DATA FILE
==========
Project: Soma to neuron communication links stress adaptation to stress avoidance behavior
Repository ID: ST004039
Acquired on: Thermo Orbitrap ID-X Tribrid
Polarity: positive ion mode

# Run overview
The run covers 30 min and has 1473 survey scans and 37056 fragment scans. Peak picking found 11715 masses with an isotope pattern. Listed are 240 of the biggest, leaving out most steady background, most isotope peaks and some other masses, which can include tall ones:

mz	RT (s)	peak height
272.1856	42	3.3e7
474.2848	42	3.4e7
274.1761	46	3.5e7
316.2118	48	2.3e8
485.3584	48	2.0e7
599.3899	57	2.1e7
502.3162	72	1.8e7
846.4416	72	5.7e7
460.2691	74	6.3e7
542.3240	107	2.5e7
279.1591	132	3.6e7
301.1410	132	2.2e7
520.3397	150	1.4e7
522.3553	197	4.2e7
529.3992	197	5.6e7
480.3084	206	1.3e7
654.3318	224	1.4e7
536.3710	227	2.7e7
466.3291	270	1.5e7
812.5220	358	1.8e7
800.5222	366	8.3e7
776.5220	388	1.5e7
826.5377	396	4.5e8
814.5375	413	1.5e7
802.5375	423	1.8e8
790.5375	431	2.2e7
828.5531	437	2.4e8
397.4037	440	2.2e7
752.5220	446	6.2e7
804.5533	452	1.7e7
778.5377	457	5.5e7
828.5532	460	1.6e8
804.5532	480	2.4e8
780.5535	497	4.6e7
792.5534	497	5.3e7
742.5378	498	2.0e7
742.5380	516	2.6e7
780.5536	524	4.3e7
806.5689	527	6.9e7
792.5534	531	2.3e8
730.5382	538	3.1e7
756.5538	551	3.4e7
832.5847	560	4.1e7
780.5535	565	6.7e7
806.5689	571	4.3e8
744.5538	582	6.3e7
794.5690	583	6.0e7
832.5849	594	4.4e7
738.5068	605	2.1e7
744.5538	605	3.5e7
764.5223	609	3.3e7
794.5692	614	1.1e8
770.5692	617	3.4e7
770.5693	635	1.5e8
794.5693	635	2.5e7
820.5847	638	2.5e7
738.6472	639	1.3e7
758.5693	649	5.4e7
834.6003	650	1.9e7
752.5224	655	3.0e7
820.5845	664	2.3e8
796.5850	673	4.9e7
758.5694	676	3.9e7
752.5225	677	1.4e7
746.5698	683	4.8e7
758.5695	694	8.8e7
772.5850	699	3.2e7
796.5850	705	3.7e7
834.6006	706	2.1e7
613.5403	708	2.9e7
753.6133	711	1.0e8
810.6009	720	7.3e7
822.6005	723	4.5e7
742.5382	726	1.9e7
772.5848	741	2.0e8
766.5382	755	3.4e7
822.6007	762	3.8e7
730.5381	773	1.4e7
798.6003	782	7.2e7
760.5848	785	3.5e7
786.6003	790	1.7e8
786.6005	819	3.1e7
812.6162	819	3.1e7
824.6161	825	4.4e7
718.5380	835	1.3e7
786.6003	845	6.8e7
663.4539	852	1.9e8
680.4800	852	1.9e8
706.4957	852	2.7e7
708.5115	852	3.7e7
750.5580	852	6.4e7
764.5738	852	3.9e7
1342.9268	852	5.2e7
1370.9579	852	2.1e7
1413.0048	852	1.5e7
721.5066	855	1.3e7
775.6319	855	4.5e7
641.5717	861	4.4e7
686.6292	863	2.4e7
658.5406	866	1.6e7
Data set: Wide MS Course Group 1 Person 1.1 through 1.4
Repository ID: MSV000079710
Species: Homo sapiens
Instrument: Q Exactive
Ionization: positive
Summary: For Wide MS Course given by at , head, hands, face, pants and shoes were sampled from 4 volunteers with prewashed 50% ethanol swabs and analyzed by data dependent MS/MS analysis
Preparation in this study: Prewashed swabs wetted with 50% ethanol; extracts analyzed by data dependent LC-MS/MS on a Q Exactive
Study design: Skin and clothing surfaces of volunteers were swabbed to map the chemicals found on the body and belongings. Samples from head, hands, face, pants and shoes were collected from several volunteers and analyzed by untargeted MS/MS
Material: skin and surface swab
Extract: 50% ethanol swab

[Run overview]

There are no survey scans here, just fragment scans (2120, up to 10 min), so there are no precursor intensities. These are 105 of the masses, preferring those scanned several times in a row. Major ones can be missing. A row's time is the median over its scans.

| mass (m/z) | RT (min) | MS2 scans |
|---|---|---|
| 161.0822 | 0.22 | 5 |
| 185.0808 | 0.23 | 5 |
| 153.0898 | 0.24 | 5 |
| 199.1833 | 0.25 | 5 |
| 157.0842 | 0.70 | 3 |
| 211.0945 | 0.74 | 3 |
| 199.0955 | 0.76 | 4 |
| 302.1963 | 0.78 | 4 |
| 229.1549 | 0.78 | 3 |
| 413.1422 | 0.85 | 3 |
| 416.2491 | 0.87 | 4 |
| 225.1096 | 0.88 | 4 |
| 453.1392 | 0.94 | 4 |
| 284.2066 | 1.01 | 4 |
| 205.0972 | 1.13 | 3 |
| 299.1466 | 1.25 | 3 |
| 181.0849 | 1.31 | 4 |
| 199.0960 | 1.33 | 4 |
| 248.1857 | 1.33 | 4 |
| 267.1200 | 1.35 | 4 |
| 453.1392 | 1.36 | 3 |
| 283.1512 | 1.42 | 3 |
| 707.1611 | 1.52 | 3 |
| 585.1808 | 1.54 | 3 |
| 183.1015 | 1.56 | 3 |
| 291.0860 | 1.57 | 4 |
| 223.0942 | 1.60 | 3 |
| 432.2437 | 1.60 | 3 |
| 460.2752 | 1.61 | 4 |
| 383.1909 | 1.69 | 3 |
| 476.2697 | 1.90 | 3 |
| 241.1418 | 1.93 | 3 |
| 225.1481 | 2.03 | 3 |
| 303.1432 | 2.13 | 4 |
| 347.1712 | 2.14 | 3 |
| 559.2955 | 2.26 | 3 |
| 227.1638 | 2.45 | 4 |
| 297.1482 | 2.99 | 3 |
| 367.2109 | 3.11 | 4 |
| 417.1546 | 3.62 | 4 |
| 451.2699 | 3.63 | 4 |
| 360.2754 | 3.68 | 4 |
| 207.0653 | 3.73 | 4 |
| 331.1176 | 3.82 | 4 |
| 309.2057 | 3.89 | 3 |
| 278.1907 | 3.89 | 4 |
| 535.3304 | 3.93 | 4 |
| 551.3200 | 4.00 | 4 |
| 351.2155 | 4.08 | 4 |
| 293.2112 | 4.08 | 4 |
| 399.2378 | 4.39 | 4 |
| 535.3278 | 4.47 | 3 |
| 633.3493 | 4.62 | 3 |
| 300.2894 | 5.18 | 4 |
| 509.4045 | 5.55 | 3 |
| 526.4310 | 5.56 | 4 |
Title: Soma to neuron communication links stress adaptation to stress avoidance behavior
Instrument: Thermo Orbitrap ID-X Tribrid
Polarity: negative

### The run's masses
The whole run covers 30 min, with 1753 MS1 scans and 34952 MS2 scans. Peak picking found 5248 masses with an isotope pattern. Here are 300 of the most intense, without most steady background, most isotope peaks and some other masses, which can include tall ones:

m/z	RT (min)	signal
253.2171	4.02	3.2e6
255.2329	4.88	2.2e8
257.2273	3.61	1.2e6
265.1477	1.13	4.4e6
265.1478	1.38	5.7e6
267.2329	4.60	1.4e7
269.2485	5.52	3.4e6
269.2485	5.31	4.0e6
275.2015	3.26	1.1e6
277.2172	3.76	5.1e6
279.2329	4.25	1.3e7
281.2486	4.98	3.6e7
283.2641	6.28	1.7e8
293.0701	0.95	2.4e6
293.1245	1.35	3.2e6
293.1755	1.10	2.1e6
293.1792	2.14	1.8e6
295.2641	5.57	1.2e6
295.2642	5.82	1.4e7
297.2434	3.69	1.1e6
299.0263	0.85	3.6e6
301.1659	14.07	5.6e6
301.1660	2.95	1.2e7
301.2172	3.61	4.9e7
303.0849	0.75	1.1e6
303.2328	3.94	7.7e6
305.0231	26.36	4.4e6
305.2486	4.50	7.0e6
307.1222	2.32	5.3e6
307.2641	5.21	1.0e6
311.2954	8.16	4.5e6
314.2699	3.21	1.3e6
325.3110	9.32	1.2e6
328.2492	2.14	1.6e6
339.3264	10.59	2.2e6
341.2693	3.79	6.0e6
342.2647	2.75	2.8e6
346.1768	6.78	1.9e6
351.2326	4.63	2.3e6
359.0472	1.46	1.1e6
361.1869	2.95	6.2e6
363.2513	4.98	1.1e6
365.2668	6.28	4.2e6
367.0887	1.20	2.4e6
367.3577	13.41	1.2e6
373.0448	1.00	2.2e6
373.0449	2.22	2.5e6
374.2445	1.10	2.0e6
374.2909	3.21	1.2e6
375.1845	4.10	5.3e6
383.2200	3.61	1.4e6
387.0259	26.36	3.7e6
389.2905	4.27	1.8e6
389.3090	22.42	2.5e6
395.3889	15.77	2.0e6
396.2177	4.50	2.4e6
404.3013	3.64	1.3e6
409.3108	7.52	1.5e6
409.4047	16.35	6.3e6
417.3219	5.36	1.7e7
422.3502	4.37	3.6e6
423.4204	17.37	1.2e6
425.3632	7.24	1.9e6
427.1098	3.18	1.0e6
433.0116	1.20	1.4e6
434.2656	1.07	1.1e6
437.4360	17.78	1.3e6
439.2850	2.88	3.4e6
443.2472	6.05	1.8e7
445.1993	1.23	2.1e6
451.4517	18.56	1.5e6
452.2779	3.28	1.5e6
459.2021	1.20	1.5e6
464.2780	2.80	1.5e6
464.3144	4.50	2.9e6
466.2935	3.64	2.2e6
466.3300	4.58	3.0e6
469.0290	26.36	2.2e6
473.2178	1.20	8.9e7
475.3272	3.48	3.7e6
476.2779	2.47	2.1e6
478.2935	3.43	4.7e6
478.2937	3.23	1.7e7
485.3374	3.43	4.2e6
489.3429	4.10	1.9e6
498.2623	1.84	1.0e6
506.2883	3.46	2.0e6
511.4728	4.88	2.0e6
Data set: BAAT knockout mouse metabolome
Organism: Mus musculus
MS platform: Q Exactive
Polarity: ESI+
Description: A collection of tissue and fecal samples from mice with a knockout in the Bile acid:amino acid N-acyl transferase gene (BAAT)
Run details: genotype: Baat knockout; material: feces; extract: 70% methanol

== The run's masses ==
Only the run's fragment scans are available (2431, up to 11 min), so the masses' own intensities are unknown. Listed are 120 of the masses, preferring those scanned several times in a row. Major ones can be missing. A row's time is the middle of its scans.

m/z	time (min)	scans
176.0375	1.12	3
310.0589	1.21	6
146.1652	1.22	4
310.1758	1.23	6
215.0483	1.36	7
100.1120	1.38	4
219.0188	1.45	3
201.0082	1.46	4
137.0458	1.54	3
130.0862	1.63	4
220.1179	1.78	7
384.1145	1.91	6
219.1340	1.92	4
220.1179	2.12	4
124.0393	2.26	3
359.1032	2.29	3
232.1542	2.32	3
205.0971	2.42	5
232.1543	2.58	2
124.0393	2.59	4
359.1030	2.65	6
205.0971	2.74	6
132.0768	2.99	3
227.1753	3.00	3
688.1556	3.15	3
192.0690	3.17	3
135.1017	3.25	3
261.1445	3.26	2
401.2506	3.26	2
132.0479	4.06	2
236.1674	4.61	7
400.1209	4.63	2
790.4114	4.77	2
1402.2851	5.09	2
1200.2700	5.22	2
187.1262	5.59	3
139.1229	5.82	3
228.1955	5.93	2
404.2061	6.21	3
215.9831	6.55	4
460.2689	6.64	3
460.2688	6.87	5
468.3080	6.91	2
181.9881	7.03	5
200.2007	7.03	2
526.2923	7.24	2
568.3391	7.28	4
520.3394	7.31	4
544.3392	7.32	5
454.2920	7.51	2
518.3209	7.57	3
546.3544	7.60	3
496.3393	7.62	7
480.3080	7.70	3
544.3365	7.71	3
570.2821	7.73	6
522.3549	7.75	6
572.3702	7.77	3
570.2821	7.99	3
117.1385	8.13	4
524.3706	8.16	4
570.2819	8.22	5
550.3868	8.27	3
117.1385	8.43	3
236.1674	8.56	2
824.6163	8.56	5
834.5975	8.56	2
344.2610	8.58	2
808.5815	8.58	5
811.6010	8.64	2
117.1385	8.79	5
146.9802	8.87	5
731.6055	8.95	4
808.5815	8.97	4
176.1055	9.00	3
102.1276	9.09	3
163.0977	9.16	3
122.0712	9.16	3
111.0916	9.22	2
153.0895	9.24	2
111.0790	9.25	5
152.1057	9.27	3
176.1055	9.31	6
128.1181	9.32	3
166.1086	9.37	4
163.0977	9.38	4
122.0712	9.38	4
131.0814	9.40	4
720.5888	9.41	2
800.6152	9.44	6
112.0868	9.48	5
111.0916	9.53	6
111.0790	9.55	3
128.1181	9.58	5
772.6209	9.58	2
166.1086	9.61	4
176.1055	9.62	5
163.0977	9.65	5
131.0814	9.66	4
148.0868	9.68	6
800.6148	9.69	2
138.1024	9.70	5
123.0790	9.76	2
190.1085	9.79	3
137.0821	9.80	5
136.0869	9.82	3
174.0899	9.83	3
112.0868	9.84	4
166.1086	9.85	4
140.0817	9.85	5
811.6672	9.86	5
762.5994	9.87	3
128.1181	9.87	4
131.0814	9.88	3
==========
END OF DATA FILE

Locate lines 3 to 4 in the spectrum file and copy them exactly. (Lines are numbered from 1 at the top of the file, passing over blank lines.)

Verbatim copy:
Acquired on: Thermo Orbitrap ID-X Tribrid
Polarity: positive ion mode